Struggling retailer American Apparel reaches a deal with its largest shareholders
07/09/2014 5:01 PM
07/09/2014 5:01 PM
After a bruising three-week battle over the future of American Apparel, the struggling retailer reached a deal with its largest shareholders on Wednesday to remake the board of directors and try to shore up the company’s finances while keeping manufacturing in the United States.
The deal, struck by the New York investment firm Standard General, American Apparel’s board and Dov Charney, the company’s founder, is a fledgling effort at turning around the retailer just three weeks after the board voted to oust Charney from his position as chief executive.
And while the agreement is expected to provide an infusion of money for the company and a semblance of stability, a full rejuvenation remains far from certain.
According to a document filed with the Securities and Exchange Commission on Wednesday, the deal will include up to $25 million from Standard General to buttress American Apparel’s financial situation, which has been badly strained for years.
That money will give it a cushion to pay off a $10 million loan that was called in Monday by one of its longtime lenders, Lion Capital. That loan came with a credit-card-style interest rate of 20 percent.
Two weeks ago, Charney joined with Standard General to buy 27 million shares of American Apparel stock, bringing his stake in the company up to 43 percent. But in order to strike that deal with Standard General, Charney had to essentially relinquish his right to vote his shares unless he got approval from Standard General — leaving ultimate control of that 43 percent in the hands of the investment firm. Another small batch of shares that Standard General owns brings its stake to about 44 percent.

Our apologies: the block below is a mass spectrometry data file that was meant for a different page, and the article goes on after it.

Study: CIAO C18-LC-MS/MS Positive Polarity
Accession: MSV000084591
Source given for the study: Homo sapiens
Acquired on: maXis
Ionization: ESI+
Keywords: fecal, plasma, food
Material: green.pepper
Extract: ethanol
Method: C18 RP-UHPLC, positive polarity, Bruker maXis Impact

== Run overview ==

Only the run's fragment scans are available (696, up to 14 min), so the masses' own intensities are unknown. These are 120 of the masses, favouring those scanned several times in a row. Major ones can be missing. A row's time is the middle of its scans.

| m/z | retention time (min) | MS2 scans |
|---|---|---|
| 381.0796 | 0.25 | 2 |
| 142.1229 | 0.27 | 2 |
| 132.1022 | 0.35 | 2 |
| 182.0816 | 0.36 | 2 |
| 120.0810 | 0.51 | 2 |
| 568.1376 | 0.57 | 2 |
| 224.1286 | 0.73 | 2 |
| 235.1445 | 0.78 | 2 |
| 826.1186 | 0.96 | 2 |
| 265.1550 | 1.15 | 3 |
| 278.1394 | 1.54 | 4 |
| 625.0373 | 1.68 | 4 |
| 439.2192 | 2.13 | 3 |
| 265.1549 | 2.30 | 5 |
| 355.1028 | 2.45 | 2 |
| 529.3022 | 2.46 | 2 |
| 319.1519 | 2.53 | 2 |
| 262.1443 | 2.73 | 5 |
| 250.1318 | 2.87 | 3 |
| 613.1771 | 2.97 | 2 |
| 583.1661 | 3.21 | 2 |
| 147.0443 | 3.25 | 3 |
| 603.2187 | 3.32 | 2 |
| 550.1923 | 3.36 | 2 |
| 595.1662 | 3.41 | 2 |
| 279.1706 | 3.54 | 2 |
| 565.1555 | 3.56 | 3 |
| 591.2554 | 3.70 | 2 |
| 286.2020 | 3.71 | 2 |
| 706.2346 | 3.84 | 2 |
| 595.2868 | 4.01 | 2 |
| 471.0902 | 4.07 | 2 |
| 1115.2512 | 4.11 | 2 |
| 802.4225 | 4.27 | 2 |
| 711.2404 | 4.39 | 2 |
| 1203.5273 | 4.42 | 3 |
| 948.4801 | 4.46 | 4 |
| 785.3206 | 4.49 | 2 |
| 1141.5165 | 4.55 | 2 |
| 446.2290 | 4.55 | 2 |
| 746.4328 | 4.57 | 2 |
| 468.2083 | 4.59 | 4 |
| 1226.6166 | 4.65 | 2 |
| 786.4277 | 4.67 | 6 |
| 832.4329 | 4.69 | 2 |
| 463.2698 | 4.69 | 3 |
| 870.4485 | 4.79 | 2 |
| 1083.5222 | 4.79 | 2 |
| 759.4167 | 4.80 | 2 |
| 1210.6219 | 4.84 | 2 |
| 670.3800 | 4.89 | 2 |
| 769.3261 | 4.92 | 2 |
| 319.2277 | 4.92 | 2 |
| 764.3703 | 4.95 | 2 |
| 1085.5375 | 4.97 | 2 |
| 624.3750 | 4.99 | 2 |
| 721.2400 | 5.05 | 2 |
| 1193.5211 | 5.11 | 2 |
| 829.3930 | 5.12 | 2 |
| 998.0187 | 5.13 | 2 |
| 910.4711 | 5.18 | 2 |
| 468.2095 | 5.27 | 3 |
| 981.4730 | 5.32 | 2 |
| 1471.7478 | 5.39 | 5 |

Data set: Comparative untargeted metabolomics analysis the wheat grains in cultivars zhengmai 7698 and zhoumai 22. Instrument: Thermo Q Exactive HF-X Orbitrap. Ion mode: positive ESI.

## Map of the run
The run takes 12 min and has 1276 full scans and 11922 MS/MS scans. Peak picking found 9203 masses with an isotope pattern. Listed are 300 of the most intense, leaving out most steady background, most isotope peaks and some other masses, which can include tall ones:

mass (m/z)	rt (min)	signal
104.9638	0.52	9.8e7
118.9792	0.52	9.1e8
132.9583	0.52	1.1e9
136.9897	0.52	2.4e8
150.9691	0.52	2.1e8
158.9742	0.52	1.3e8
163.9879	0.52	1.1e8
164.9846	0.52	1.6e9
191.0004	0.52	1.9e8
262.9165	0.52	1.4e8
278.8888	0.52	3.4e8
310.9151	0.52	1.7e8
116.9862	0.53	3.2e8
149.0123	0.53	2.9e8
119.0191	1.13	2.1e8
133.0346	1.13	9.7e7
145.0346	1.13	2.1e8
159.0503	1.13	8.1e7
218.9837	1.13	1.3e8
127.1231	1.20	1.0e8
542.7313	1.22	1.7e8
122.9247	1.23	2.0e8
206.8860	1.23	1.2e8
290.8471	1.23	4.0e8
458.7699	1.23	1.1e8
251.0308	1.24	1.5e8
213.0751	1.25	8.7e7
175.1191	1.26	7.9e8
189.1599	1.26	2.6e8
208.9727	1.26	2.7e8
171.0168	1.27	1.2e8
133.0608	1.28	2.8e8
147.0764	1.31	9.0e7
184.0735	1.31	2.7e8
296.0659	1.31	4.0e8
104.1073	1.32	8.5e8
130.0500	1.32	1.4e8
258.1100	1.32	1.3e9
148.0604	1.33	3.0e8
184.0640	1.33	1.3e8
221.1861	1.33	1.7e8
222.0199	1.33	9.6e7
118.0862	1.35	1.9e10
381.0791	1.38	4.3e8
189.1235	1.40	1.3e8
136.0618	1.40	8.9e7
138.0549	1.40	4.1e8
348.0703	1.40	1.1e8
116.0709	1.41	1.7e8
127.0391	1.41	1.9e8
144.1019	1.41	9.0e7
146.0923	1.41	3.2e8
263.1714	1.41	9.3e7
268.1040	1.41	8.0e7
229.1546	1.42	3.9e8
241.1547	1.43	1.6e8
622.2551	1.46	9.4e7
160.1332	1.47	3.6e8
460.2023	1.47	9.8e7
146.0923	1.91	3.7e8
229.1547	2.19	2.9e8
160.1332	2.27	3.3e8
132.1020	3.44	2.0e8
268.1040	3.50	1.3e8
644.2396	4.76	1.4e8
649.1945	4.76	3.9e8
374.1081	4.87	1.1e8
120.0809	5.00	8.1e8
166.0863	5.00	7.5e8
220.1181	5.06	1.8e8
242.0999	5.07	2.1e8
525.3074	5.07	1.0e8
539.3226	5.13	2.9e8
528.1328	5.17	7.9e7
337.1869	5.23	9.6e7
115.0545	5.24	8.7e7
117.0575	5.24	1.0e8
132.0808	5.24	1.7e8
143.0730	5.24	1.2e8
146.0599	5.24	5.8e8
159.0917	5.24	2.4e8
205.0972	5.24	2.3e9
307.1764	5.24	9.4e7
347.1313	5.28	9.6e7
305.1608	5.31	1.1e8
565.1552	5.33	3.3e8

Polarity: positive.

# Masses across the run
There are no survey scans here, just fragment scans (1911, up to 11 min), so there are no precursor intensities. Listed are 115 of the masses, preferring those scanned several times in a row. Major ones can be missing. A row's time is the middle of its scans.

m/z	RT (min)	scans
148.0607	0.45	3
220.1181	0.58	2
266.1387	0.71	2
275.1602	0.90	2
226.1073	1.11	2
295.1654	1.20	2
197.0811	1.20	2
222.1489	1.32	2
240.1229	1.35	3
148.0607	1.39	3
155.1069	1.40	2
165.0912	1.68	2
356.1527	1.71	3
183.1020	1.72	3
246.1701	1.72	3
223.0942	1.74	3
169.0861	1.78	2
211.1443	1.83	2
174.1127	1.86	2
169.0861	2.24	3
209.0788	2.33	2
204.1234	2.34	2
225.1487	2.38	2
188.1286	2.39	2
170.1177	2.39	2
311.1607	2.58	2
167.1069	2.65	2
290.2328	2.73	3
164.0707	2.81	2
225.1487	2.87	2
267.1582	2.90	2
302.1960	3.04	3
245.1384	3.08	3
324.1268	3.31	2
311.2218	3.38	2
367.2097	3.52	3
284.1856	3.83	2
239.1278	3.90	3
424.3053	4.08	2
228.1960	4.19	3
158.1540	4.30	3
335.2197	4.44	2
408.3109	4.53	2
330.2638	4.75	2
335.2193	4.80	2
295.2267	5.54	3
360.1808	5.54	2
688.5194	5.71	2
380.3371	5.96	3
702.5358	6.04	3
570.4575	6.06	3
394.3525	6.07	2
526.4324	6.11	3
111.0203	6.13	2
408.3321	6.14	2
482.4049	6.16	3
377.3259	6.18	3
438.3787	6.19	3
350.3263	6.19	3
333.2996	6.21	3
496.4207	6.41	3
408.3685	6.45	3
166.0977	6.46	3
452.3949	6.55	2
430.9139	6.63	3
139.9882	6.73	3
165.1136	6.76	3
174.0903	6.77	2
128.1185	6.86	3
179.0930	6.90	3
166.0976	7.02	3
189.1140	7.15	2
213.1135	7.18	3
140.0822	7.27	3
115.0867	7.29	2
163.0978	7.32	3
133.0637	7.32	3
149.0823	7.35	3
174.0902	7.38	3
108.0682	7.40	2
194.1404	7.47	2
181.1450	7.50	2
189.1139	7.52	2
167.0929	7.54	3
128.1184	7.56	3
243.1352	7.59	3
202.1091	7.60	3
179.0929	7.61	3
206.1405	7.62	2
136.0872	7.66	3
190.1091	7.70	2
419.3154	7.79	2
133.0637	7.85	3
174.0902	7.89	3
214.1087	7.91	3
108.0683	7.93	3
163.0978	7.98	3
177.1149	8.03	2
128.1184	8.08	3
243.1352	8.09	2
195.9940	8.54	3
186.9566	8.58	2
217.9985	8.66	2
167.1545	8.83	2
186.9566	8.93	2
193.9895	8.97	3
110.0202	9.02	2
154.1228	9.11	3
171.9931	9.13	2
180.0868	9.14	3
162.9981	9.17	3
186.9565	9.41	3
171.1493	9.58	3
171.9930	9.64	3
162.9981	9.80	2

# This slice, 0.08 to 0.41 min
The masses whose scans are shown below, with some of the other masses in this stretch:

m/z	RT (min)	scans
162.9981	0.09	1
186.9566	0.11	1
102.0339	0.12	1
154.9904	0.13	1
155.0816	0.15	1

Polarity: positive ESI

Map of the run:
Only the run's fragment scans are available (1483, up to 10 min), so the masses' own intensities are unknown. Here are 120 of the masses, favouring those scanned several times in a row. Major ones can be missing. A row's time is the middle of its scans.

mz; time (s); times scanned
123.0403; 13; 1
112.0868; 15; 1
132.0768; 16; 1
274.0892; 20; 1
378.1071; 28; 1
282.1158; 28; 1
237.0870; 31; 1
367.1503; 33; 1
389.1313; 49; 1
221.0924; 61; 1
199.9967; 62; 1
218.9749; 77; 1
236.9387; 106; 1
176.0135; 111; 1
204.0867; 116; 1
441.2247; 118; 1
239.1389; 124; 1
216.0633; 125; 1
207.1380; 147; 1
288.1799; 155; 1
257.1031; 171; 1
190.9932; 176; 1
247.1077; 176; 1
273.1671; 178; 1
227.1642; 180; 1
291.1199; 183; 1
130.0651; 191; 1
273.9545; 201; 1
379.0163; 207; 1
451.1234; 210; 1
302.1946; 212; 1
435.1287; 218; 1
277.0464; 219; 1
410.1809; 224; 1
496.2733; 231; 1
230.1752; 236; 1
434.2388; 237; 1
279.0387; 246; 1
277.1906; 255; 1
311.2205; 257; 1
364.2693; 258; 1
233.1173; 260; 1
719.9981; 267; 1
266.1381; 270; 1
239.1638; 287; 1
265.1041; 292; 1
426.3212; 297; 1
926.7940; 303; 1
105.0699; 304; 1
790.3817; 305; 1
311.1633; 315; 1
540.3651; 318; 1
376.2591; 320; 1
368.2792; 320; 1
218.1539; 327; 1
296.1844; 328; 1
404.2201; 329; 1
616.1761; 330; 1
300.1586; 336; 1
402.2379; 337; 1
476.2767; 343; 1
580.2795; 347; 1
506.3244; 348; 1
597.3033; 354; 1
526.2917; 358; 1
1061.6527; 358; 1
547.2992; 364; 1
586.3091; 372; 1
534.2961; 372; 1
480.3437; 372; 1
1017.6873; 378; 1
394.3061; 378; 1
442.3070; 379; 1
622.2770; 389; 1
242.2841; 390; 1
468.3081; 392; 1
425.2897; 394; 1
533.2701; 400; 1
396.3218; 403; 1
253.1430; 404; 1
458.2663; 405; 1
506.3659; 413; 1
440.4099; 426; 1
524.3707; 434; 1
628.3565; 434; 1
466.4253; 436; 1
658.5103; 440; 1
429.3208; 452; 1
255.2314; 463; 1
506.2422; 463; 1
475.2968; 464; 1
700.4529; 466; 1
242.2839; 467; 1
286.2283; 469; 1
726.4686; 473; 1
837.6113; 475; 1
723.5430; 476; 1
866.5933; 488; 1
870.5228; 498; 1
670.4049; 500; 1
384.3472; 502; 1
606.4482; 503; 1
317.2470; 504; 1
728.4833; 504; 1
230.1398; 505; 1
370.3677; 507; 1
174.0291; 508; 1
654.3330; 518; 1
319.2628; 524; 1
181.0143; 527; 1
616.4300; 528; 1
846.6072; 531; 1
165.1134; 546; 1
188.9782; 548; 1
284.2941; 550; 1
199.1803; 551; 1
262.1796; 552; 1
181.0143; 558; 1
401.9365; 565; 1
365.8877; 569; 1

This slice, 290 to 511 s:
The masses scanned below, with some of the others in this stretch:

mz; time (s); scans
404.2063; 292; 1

Charney struck this deal, signing away his power, because he had few options and because he was afraid of the alternatives that were circling his weakened company.
As it stands, the deal between Standard General and American Apparel is said to call for a largely remade board with only the current co-chairmen, David Danziger and Allan Mayer, staying on.
Whether Charney will stay or go depends on the outcome of an investigation the board began into his personal and professional conduct. Once the investigation is complete, the new board will decide what role, if any, he should have at the company, according to people with knowledge of the situation.
For years, Charney has been trailed by accusations of sexual harassment and was sued by employees who said he had created an unsafe work environment rife with innuendo and sexual misconduct.
The company’s investigation continues.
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